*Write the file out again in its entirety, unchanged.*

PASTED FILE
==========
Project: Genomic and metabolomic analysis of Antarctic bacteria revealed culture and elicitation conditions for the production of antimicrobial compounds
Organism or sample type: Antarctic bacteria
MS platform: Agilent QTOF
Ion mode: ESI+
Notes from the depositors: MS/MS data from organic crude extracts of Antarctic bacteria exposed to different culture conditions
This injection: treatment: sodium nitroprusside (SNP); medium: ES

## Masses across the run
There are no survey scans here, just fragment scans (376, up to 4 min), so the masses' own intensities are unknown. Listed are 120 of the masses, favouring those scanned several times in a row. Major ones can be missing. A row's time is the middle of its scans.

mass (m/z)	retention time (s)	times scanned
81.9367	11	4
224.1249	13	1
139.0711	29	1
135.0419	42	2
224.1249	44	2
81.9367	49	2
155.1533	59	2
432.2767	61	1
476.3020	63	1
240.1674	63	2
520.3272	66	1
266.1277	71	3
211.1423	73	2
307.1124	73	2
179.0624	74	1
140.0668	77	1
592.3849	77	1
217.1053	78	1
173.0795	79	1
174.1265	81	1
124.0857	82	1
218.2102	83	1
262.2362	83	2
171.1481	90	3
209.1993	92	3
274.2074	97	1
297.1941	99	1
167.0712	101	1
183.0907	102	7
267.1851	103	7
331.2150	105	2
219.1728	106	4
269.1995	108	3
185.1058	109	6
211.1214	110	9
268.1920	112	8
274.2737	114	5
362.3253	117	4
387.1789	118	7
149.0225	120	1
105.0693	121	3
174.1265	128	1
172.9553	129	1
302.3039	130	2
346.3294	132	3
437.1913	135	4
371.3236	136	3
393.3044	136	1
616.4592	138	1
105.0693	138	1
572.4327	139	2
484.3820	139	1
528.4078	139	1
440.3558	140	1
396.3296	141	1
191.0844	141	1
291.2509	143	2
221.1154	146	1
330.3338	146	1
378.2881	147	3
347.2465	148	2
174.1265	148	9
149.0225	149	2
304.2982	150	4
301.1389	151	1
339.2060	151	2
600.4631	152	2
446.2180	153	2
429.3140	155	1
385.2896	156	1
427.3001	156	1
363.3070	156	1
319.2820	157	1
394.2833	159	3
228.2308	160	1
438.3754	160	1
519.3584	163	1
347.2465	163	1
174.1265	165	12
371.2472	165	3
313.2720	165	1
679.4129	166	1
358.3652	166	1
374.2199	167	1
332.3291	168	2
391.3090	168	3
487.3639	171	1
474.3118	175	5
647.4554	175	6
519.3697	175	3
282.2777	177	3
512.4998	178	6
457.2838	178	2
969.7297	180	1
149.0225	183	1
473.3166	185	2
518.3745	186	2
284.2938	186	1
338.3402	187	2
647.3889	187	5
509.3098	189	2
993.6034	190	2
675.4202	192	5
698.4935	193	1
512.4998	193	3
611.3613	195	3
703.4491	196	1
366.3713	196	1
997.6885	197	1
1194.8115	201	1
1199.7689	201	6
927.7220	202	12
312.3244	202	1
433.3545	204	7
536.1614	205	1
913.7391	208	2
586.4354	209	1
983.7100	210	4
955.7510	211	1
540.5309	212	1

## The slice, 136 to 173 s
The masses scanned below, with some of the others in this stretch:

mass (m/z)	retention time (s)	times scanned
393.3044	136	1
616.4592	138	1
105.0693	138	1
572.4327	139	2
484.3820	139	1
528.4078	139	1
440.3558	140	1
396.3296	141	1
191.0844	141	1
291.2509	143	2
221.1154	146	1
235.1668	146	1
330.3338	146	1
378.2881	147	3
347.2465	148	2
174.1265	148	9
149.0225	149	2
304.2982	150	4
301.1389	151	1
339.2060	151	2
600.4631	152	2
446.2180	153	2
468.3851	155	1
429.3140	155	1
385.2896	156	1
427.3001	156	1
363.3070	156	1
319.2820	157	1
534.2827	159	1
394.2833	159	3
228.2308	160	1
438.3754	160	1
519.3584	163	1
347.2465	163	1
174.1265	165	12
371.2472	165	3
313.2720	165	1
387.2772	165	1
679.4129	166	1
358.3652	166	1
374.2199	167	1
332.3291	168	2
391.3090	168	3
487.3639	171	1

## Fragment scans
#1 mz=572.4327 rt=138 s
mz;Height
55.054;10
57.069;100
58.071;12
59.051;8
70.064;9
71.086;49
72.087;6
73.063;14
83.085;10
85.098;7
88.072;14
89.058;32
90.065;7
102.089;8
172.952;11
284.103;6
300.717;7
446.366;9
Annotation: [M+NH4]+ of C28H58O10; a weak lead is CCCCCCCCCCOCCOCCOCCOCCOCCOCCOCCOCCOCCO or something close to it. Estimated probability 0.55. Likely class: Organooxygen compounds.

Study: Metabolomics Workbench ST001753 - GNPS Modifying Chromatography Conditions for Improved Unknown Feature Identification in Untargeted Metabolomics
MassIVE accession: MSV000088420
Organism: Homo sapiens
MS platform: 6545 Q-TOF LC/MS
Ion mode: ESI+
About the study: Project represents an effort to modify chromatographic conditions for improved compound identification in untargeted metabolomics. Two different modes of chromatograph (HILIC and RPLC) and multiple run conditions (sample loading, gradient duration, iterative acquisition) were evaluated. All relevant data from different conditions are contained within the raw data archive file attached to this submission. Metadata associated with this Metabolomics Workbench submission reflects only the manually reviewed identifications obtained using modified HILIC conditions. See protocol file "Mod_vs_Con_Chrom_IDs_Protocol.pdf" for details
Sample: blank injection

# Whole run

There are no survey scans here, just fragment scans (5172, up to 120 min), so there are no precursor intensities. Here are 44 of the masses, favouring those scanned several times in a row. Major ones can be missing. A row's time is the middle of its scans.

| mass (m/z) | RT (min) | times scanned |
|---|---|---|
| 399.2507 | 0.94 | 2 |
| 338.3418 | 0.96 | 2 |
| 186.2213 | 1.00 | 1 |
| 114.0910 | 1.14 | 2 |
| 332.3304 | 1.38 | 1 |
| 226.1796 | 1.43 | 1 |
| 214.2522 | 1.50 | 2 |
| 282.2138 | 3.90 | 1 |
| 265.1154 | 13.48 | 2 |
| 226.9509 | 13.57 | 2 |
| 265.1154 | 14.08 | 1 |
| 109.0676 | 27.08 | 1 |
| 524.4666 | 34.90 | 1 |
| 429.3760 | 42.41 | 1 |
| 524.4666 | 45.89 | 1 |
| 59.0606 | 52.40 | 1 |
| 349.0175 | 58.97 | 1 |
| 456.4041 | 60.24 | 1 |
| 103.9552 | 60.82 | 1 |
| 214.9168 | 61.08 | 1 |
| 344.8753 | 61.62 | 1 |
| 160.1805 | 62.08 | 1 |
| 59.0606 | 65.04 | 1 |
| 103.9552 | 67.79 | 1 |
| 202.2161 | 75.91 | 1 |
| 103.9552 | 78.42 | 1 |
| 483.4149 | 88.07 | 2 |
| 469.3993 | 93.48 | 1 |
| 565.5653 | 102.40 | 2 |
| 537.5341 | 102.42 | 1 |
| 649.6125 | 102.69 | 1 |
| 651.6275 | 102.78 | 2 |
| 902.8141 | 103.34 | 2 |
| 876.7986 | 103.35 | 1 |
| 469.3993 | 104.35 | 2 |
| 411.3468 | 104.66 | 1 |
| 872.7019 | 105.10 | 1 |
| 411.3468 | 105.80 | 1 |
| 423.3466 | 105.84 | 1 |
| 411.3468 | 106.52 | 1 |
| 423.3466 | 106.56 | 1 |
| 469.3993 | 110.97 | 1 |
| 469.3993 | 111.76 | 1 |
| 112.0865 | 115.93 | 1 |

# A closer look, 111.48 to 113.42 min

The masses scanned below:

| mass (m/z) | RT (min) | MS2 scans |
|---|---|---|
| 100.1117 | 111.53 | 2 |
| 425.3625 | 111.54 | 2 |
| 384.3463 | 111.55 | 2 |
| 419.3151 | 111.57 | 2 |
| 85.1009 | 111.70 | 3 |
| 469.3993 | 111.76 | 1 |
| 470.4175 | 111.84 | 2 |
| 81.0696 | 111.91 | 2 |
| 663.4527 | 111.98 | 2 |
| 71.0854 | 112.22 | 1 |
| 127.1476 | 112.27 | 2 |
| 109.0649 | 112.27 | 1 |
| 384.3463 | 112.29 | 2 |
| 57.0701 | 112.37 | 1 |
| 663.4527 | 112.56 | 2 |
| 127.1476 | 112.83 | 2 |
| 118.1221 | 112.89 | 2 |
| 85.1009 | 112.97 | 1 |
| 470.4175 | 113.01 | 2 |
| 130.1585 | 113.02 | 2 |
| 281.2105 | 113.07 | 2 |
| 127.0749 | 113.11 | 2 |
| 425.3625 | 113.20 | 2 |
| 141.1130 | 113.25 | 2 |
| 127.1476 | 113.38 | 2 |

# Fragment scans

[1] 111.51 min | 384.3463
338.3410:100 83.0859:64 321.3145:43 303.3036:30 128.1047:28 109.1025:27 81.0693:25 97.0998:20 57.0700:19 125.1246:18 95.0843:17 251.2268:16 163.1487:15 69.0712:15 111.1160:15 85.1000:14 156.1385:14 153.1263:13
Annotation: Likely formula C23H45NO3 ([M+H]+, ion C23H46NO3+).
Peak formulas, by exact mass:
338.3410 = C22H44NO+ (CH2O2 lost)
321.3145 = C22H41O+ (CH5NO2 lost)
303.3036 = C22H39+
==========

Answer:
Project: Genomic and metabolomic analysis of Antarctic bacteria revealed culture and elicitation conditions for the production of antimicrobial compounds
Organism or sample type: Antarctic bacteria
MS platform: Agilent QTOF
Ion mode: ESI+
Notes from the depositors: MS/MS data from organic crude extracts of Antarctic bacteria exposed to different culture conditions
This injection: treatment: sodium nitroprusside (SNP); medium: ES

## Masses across the run
There are no survey scans here, just fragment scans (376, up to 4 min), so the masses' own intensities are unknown. Listed are 120 of the masses, favouring those scanned several times in a row. Major ones can be missing. A row's time is the middle of its scans.

mass (m/z)	retention time (s)	times scanned
81.9367	11	4
224.1249	13	1
139.0711	29	1
135.0419	42	2
224.1249	44	2
81.9367	49	2
155.1533	59	2
432.2767	61	1
476.3020	63	1
240.1674	63	2
520.3272	66	1
266.1277	71	3
211.1423	73	2
307.1124	73	2
179.0624	74	1
140.0668	77	1
592.3849	77	1
217.1053	78	1
173.0795	79	1
174.1265	81	1
124.0857	82	1
218.2102	83	1
262.2362	83	2
171.1481	90	3
209.1993	92	3
274.2074	97	1
297.1941	99	1
167.0712	101	1
183.0907	102	7
267.1851	103	7
331.2150	105	2
219.1728	106	4
269.1995	108	3
185.1058	109	6
211.1214	110	9
268.1920	112	8
274.2737	114	5
362.3253	117	4
387.1789	118	7
149.0225	120	1
105.0693	121	3
174.1265	128	1
172.9553	129	1
302.3039	130	2
346.3294	132	3
437.1913	135	4
371.3236	136	3
393.3044	136	1
616.4592	138	1
105.0693	138	1
572.4327	139	2
484.3820	139	1
528.4078	139	1
440.3558	140	1
396.3296	141	1
191.0844	141	1
291.2509	143	2
221.1154	146	1
330.3338	146	1
378.2881	147	3
347.2465	148	2
174.1265	148	9
149.0225	149	2
304.2982	150	4
301.1389	151	1
339.2060	151	2
600.4631	152	2
446.2180	153	2
429.3140	155	1
385.2896	156	1
427.3001	156	1
363.3070	156	1
319.2820	157	1
394.2833	159	3
228.2308	160	1
438.3754	160	1
519.3584	163	1
347.2465	163	1
174.1265	165	12
371.2472	165	3
313.2720	165	1
679.4129	166	1
358.3652	166	1
374.2199	167	1
332.3291	168	2
391.3090	168	3
487.3639	171	1
474.3118	175	5
647.4554	175	6
519.3697	175	3
282.2777	177	3
512.4998	178	6
457.2838	178	2
969.7297	180	1
149.0225	183	1
473.3166	185	2
518.3745	186	2
284.2938	186	1
338.3402	187	2
647.3889	187	5
509.3098	189	2
993.6034	190	2
675.4202	192	5
698.4935	193	1
512.4998	193	3
611.3613	195	3
703.4491	196	1
366.3713	196	1
997.6885	197	1
1194.8115	201	1
1199.7689	201	6
927.7220	202	12
312.3244	202	1
433.3545	204	7
536.1614	205	1
913.7391	208	2
586.4354	209	1
983.7100	210	4
955.7510	211	1
540.5309	212	1

## The slice, 136 to 173 s
The masses scanned below, with some of the others in this stretch:

mass (m/z)	retention time (s)	times scanned
393.3044	136	1
616.4592	138	1
105.0693	138	1
572.4327	139	2
484.3820	139	1
528.4078	139	1
440.3558	140	1
396.3296	141	1
191.0844	141	1
291.2509	143	2
221.1154	146	1
235.1668	146	1
330.3338	146	1
378.2881	147	3
347.2465	148	2
174.1265	148	9
149.0225	149	2
304.2982	150	4
301.1389	151	1
339.2060	151	2
600.4631	152	2
446.2180	153	2
468.3851	155	1
429.3140	155	1
385.2896	156	1
427.3001	156	1
363.3070	156	1
319.2820	157	1
534.2827	159	1
394.2833	159	3
228.2308	160	1
438.3754	160	1
519.3584	163	1
347.2465	163	1
174.1265	165	12
371.2472	165	3
313.2720	165	1
387.2772	165	1
679.4129	166	1
358.3652	166	1
374.2199	167	1
332.3291	168	2
391.3090	168	3
487.3639	171	1

## Fragment scans
#1 mz=572.4327 rt=138 s
mz;Height
55.054;10
57.069;100
58.071;12
59.051;8
70.064;9
71.086;49
72.087;6
73.063;14
83.085;10
85.098;7
88.072;14
89.058;32
90.065;7
102.089;8
172.952;11
284.103;6
300.717;7
446.366;9
Annotation: [M+NH4]+ of C28H58O10; a weak lead is CCCCCCCCCCOCCOCCOCCOCCOCCOCCOCCOCCOCCO or something close to it. Estimated probability 0.55. Likely class: Organooxygen compounds.

Study: Metabolomics Workbench ST001753 - GNPS Modifying Chromatography Conditions for Improved Unknown Feature Identification in Untargeted Metabolomics
MassIVE accession: MSV000088420
Organism: Homo sapiens
MS platform: 6545 Q-TOF LC/MS
Ion mode: ESI+
About the study: Project represents an effort to modify chromatographic conditions for improved compound identification in untargeted metabolomics. Two different modes of chromatograph (HILIC and RPLC) and multiple run conditions (sample loading, gradient duration, iterative acquisition) were evaluated. All relevant data from different conditions are contained within the raw data archive file attached to this submission. Metadata associated with this Metabolomics Workbench submission reflects only the manually reviewed identifications obtained using modified HILIC conditions. See protocol file "Mod_vs_Con_Chrom_IDs_Protocol.pdf" for details
Sample: blank injection

# Whole run

There are no survey scans here, just fragment scans (5172, up to 120 min), so there are no precursor intensities. Here are 44 of the masses, favouring those scanned several times in a row. Major ones can be missing. A row's time is the middle of its scans.

| mass (m/z) | RT (min) | times scanned |
|---|---|---|
| 399.2507 | 0.94 | 2 |
| 338.3418 | 0.96 | 2 |
| 186.2213 | 1.00 | 1 |
| 114.0910 | 1.14 | 2 |
| 332.3304 | 1.38 | 1 |
| 226.1796 | 1.43 | 1 |
| 214.2522 | 1.50 | 2 |
| 282.2138 | 3.90 | 1 |
| 265.1154 | 13.48 | 2 |
| 226.9509 | 13.57 | 2 |
| 265.1154 | 14.08 | 1 |
| 109.0676 | 27.08 | 1 |
| 524.4666 | 34.90 | 1 |
| 429.3760 | 42.41 | 1 |
| 524.4666 | 45.89 | 1 |
| 59.0606 | 52.40 | 1 |
| 349.0175 | 58.97 | 1 |
| 456.4041 | 60.24 | 1 |
| 103.9552 | 60.82 | 1 |
| 214.9168 | 61.08 | 1 |
| 344.8753 | 61.62 | 1 |
| 160.1805 | 62.08 | 1 |
| 59.0606 | 65.04 | 1 |
| 103.9552 | 67.79 | 1 |
| 202.2161 | 75.91 | 1 |
| 103.9552 | 78.42 | 1 |
| 483.4149 | 88.07 | 2 |
| 469.3993 | 93.48 | 1 |
| 565.5653 | 102.40 | 2 |
| 537.5341 | 102.42 | 1 |
| 649.6125 | 102.69 | 1 |
| 651.6275 | 102.78 | 2 |
| 902.8141 | 103.34 | 2 |
| 876.7986 | 103.35 | 1 |
| 469.3993 | 104.35 | 2 |
| 411.3468 | 104.66 | 1 |
| 872.7019 | 105.10 | 1 |
| 411.3468 | 105.80 | 1 |
| 423.3466 | 105.84 | 1 |
| 411.3468 | 106.52 | 1 |
| 423.3466 | 106.56 | 1 |
| 469.3993 | 110.97 | 1 |
| 469.3993 | 111.76 | 1 |
| 112.0865 | 115.93 | 1 |

# A closer look, 111.48 to 113.42 min

The masses scanned below:

| mass (m/z) | RT (min) | MS2 scans |
|---|---|---|
| 100.1117 | 111.53 | 2 |
| 425.3625 | 111.54 | 2 |
| 384.3463 | 111.55 | 2 |
| 419.3151 | 111.57 | 2 |
| 85.1009 | 111.70 | 3 |
| 469.3993 | 111.76 | 1 |
| 470.4175 | 111.84 | 2 |
| 81.0696 | 111.91 | 2 |
| 663.4527 | 111.98 | 2 |
| 71.0854 | 112.22 | 1 |
| 127.1476 | 112.27 | 2 |
| 109.0649 | 112.27 | 1 |
| 384.3463 | 112.29 | 2 |
| 57.0701 | 112.37 | 1 |
| 663.4527 | 112.56 | 2 |
| 127.1476 | 112.83 | 2 |
| 118.1221 | 112.89 | 2 |
| 85.1009 | 112.97 | 1 |
| 470.4175 | 113.01 | 2 |
| 130.1585 | 113.02 | 2 |
| 281.2105 | 113.07 | 2 |
| 127.0749 | 113.11 | 2 |
| 425.3625 | 113.20 | 2 |
| 141.1130 | 113.25 | 2 |
| 127.1476 | 113.38 | 2 |

# Fragment scans

[1] 111.51 min | 384.3463
338.3410:100 83.0859:64 321.3145:43 303.3036:30 128.1047:28 109.1025:27 81.0693:25 97.0998:20 57.0700:19 125.1246:18 95.0843:17 251.2268:16 163.1487:15 69.0712:15 111.1160:15 85.1000:14 156.1385:14 153.1263:13
Annotation: Likely formula C23H45NO3 ([M+H]+, ion C23H46NO3+).
Peak formulas, by exact mass:
338.3410 = C22H44NO+ (CH2O2 lost)
321.3145 = C22H41O+ (CH5NO2 lost)
303.3036 = C22H39+